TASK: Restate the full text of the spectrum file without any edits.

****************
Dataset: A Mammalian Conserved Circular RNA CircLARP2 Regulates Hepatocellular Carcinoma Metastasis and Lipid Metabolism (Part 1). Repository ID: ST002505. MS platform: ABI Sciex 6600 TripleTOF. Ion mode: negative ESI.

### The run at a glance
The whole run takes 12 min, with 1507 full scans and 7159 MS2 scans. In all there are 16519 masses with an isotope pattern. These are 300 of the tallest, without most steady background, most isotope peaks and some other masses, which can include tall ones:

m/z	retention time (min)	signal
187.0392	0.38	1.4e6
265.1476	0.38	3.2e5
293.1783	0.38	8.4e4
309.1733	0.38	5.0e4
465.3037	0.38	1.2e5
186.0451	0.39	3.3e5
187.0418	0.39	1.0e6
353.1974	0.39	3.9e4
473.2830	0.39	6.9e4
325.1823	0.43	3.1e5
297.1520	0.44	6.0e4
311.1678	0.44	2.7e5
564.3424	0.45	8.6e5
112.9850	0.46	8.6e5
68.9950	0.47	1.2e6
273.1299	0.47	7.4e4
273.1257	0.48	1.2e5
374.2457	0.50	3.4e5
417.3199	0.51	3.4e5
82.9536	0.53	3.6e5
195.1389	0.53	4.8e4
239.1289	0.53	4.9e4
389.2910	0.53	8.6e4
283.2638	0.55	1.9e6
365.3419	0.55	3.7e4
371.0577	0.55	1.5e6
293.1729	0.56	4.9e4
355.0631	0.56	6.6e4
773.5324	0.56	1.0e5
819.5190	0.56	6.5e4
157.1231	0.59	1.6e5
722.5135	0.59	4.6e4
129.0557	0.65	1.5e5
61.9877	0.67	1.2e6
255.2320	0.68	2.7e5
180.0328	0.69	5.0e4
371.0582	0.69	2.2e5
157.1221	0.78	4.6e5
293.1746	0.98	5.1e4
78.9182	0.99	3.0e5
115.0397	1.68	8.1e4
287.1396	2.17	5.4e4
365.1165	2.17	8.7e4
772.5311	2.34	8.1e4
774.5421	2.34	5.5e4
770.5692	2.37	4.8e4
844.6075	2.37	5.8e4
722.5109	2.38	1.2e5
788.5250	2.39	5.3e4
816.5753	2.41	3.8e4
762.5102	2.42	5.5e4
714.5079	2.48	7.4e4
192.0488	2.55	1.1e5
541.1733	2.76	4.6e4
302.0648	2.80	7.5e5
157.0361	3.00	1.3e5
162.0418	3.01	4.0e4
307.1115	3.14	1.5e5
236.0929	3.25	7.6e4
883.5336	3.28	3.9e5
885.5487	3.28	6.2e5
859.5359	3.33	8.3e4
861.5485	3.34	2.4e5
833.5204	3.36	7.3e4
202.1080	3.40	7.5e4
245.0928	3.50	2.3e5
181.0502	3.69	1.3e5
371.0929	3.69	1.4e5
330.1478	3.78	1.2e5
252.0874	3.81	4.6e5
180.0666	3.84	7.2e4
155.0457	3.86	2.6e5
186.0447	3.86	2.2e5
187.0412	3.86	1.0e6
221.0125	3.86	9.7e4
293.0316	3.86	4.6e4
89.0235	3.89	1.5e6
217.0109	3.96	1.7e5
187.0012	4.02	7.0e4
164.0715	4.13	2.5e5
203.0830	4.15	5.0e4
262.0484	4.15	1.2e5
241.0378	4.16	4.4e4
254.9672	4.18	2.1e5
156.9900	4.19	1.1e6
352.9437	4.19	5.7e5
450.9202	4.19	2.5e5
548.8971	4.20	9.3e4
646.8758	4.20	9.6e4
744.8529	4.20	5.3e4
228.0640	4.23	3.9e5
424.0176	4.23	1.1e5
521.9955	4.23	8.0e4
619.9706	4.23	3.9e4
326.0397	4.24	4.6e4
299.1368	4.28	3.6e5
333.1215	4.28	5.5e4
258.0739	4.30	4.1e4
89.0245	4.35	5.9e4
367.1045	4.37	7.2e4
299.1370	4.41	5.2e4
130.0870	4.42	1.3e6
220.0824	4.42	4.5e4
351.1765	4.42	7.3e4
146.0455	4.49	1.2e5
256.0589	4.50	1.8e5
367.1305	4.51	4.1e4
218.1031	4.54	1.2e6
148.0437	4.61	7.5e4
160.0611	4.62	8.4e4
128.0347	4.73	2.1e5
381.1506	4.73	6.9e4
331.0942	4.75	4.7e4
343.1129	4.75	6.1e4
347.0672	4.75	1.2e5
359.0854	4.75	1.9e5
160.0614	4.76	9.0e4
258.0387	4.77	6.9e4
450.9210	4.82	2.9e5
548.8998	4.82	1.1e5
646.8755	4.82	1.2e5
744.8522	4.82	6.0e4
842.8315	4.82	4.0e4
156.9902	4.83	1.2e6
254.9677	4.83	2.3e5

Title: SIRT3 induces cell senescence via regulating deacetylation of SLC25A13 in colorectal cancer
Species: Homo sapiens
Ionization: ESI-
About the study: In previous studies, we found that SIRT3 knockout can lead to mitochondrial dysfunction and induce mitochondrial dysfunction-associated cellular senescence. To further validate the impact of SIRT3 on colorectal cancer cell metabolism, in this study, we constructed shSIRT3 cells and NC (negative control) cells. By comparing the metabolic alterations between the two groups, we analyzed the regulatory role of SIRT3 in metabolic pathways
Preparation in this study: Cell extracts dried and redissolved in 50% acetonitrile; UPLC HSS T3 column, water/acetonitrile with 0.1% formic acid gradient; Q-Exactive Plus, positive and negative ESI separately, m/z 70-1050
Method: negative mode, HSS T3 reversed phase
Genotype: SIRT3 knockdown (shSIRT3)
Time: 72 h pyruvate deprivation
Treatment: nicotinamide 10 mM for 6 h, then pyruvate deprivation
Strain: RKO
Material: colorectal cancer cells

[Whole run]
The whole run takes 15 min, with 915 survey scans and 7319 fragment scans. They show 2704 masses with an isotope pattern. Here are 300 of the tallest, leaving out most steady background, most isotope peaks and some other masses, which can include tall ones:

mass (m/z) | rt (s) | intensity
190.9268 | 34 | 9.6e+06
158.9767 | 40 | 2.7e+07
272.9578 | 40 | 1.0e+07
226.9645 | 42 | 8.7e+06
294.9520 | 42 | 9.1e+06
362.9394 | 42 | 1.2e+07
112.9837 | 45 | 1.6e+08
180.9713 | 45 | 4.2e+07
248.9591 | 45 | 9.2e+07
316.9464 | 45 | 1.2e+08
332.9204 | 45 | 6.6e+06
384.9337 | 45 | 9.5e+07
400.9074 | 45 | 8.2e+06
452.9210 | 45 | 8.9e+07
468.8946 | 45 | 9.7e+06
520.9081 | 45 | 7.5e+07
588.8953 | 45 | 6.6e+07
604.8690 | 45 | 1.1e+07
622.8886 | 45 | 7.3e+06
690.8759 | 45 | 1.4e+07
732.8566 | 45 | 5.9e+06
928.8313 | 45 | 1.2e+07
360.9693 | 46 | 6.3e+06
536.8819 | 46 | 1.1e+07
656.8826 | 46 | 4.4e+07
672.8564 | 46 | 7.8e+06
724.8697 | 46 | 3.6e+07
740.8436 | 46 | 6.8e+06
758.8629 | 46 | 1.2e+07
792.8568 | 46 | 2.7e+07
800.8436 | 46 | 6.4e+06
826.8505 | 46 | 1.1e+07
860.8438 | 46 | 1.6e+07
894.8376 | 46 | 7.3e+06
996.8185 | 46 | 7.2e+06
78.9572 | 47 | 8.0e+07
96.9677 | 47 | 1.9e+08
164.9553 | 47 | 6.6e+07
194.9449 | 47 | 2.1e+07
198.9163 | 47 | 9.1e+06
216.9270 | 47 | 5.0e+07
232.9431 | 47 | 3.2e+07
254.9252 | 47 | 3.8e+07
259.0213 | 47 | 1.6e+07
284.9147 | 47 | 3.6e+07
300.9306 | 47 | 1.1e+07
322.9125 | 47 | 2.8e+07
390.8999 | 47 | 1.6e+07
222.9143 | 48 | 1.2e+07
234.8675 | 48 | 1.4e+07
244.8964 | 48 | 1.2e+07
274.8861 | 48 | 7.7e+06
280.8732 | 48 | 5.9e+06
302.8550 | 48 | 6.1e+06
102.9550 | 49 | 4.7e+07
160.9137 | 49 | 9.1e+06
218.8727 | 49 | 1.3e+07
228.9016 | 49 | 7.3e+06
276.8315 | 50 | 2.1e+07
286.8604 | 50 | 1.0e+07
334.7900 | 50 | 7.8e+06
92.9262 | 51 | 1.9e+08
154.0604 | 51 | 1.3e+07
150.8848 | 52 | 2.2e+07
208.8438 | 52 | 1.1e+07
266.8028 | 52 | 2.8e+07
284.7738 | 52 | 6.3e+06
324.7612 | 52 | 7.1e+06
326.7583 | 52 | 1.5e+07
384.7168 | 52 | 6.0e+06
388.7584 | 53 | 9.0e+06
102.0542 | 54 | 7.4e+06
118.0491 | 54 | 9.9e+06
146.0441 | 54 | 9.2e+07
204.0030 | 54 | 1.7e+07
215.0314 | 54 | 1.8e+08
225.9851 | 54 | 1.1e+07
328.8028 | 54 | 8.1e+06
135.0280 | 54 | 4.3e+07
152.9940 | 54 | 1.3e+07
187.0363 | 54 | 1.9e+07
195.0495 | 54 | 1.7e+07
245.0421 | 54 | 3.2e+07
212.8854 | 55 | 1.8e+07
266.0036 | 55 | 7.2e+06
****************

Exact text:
Dataset: A Mammalian Conserved Circular RNA CircLARP2 Regulates Hepatocellular Carcinoma Metastasis and Lipid Metabolism (Part 1). Repository ID: ST002505. MS platform: ABI Sciex 6600 TripleTOF. Ion mode: negative ESI.

### The run at a glance
The whole run takes 12 min, with 1507 full scans and 7159 MS2 scans. In all there are 16519 masses with an isotope pattern. These are 300 of the tallest, without most steady background, most isotope peaks and some other masses, which can include tall ones:

m/z	retention time (min)	signal
187.0392	0.38	1.4e6
265.1476	0.38	3.2e5
293.1783	0.38	8.4e4
309.1733	0.38	5.0e4
465.3037	0.38	1.2e5
186.0451	0.39	3.3e5
187.0418	0.39	1.0e6
353.1974	0.39	3.9e4
473.2830	0.39	6.9e4
325.1823	0.43	3.1e5
297.1520	0.44	6.0e4
311.1678	0.44	2.7e5
564.3424	0.45	8.6e5
112.9850	0.46	8.6e5
68.9950	0.47	1.2e6
273.1299	0.47	7.4e4
273.1257	0.48	1.2e5
374.2457	0.50	3.4e5
417.3199	0.51	3.4e5
82.9536	0.53	3.6e5
195.1389	0.53	4.8e4
239.1289	0.53	4.9e4
389.2910	0.53	8.6e4
283.2638	0.55	1.9e6
365.3419	0.55	3.7e4
371.0577	0.55	1.5e6
293.1729	0.56	4.9e4
355.0631	0.56	6.6e4
773.5324	0.56	1.0e5
819.5190	0.56	6.5e4
157.1231	0.59	1.6e5
722.5135	0.59	4.6e4
129.0557	0.65	1.5e5
61.9877	0.67	1.2e6
255.2320	0.68	2.7e5
180.0328	0.69	5.0e4
371.0582	0.69	2.2e5
157.1221	0.78	4.6e5
293.1746	0.98	5.1e4
78.9182	0.99	3.0e5
115.0397	1.68	8.1e4
287.1396	2.17	5.4e4
365.1165	2.17	8.7e4
772.5311	2.34	8.1e4
774.5421	2.34	5.5e4
770.5692	2.37	4.8e4
844.6075	2.37	5.8e4
722.5109	2.38	1.2e5
788.5250	2.39	5.3e4
816.5753	2.41	3.8e4
762.5102	2.42	5.5e4
714.5079	2.48	7.4e4
192.0488	2.55	1.1e5
541.1733	2.76	4.6e4
302.0648	2.80	7.5e5
157.0361	3.00	1.3e5
162.0418	3.01	4.0e4
307.1115	3.14	1.5e5
236.0929	3.25	7.6e4
883.5336	3.28	3.9e5
885.5487	3.28	6.2e5
859.5359	3.33	8.3e4
861.5485	3.34	2.4e5
833.5204	3.36	7.3e4
202.1080	3.40	7.5e4
245.0928	3.50	2.3e5
181.0502	3.69	1.3e5
371.0929	3.69	1.4e5
330.1478	3.78	1.2e5
252.0874	3.81	4.6e5
180.0666	3.84	7.2e4
155.0457	3.86	2.6e5
186.0447	3.86	2.2e5
187.0412	3.86	1.0e6
221.0125	3.86	9.7e4
293.0316	3.86	4.6e4
89.0235	3.89	1.5e6
217.0109	3.96	1.7e5
187.0012	4.02	7.0e4
164.0715	4.13	2.5e5
203.0830	4.15	5.0e4
262.0484	4.15	1.2e5
241.0378	4.16	4.4e4
254.9672	4.18	2.1e5
156.9900	4.19	1.1e6
352.9437	4.19	5.7e5
450.9202	4.19	2.5e5
548.8971	4.20	9.3e4
646.8758	4.20	9.6e4
744.8529	4.20	5.3e4
228.0640	4.23	3.9e5
424.0176	4.23	1.1e5
521.9955	4.23	8.0e4
619.9706	4.23	3.9e4
326.0397	4.24	4.6e4
299.1368	4.28	3.6e5
333.1215	4.28	5.5e4
258.0739	4.30	4.1e4
89.0245	4.35	5.9e4
367.1045	4.37	7.2e4
299.1370	4.41	5.2e4
130.0870	4.42	1.3e6
220.0824	4.42	4.5e4
351.1765	4.42	7.3e4
146.0455	4.49	1.2e5
256.0589	4.50	1.8e5
367.1305	4.51	4.1e4
218.1031	4.54	1.2e6
148.0437	4.61	7.5e4
160.0611	4.62	8.4e4
128.0347	4.73	2.1e5
381.1506	4.73	6.9e4
331.0942	4.75	4.7e4
343.1129	4.75	6.1e4
347.0672	4.75	1.2e5
359.0854	4.75	1.9e5
160.0614	4.76	9.0e4
258.0387	4.77	6.9e4
450.9210	4.82	2.9e5
548.8998	4.82	1.1e5
646.8755	4.82	1.2e5
744.8522	4.82	6.0e4
842.8315	4.82	4.0e4
156.9902	4.83	1.2e6
254.9677	4.83	2.3e5

Title: SIRT3 induces cell senescence via regulating deacetylation of SLC25A13 in colorectal cancer
Species: Homo sapiens
Ionization: ESI-
About the study: In previous studies, we found that SIRT3 knockout can lead to mitochondrial dysfunction and induce mitochondrial dysfunction-associated cellular senescence. To further validate the impact of SIRT3 on colorectal cancer cell metabolism, in this study, we constructed shSIRT3 cells and NC (negative control) cells. By comparing the metabolic alterations between the two groups, we analyzed the regulatory role of SIRT3 in metabolic pathways
Preparation in this study: Cell extracts dried and redissolved in 50% acetonitrile; UPLC HSS T3 column, water/acetonitrile with 0.1% formic acid gradient; Q-Exactive Plus, positive and negative ESI separately, m/z 70-1050
Method: negative mode, HSS T3 reversed phase
Genotype: SIRT3 knockdown (shSIRT3)
Time: 72 h pyruvate deprivation
Treatment: nicotinamide 10 mM for 6 h, then pyruvate deprivation
Strain: RKO
Material: colorectal cancer cells

[Whole run]
The whole run takes 15 min, with 915 survey scans and 7319 fragment scans. They show 2704 masses with an isotope pattern. Here are 300 of the tallest, leaving out most steady background, most isotope peaks and some other masses, which can include tall ones:

mass (m/z) | rt (s) | intensity
190.9268 | 34 | 9.6e+06
158.9767 | 40 | 2.7e+07
272.9578 | 40 | 1.0e+07
226.9645 | 42 | 8.7e+06
294.9520 | 42 | 9.1e+06
362.9394 | 42 | 1.2e+07
112.9837 | 45 | 1.6e+08
180.9713 | 45 | 4.2e+07
248.9591 | 45 | 9.2e+07
316.9464 | 45 | 1.2e+08
332.9204 | 45 | 6.6e+06
384.9337 | 45 | 9.5e+07
400.9074 | 45 | 8.2e+06
452.9210 | 45 | 8.9e+07
468.8946 | 45 | 9.7e+06
520.9081 | 45 | 7.5e+07
588.8953 | 45 | 6.6e+07
604.8690 | 45 | 1.1e+07
622.8886 | 45 | 7.3e+06
690.8759 | 45 | 1.4e+07
732.8566 | 45 | 5.9e+06
928.8313 | 45 | 1.2e+07
360.9693 | 46 | 6.3e+06
536.8819 | 46 | 1.1e+07
656.8826 | 46 | 4.4e+07
672.8564 | 46 | 7.8e+06
724.8697 | 46 | 3.6e+07
740.8436 | 46 | 6.8e+06
758.8629 | 46 | 1.2e+07
792.8568 | 46 | 2.7e+07
800.8436 | 46 | 6.4e+06
826.8505 | 46 | 1.1e+07
860.8438 | 46 | 1.6e+07
894.8376 | 46 | 7.3e+06
996.8185 | 46 | 7.2e+06
78.9572 | 47 | 8.0e+07
96.9677 | 47 | 1.9e+08
164.9553 | 47 | 6.6e+07
194.9449 | 47 | 2.1e+07
198.9163 | 47 | 9.1e+06
216.9270 | 47 | 5.0e+07
232.9431 | 47 | 3.2e+07
254.9252 | 47 | 3.8e+07
259.0213 | 47 | 1.6e+07
284.9147 | 47 | 3.6e+07
300.9306 | 47 | 1.1e+07
322.9125 | 47 | 2.8e+07
390.8999 | 47 | 1.6e+07
222.9143 | 48 | 1.2e+07
234.8675 | 48 | 1.4e+07
244.8964 | 48 | 1.2e+07
274.8861 | 48 | 7.7e+06
280.8732 | 48 | 5.9e+06
302.8550 | 48 | 6.1e+06
102.9550 | 49 | 4.7e+07
160.9137 | 49 | 9.1e+06
218.8727 | 49 | 1.3e+07
228.9016 | 49 | 7.3e+06
276.8315 | 50 | 2.1e+07
286.8604 | 50 | 1.0e+07
334.7900 | 50 | 7.8e+06
92.9262 | 51 | 1.9e+08
154.0604 | 51 | 1.3e+07
150.8848 | 52 | 2.2e+07
208.8438 | 52 | 1.1e+07
266.8028 | 52 | 2.8e+07
284.7738 | 52 | 6.3e+06
324.7612 | 52 | 7.1e+06
326.7583 | 52 | 1.5e+07
384.7168 | 52 | 6.0e+06
388.7584 | 53 | 9.0e+06
102.0542 | 54 | 7.4e+06
118.0491 | 54 | 9.9e+06
146.0441 | 54 | 9.2e+07
204.0030 | 54 | 1.7e+07
215.0314 | 54 | 1.8e+08
225.9851 | 54 | 1.1e+07
328.8028 | 54 | 8.1e+06
135.0280 | 54 | 4.3e+07
152.9940 | 54 | 1.3e+07
187.0363 | 54 | 1.9e+07
195.0495 | 54 | 1.7e+07
245.0421 | 54 | 3.2e+07
212.8854 | 55 | 1.8e+07
266.0036 | 55 | 7.2e+06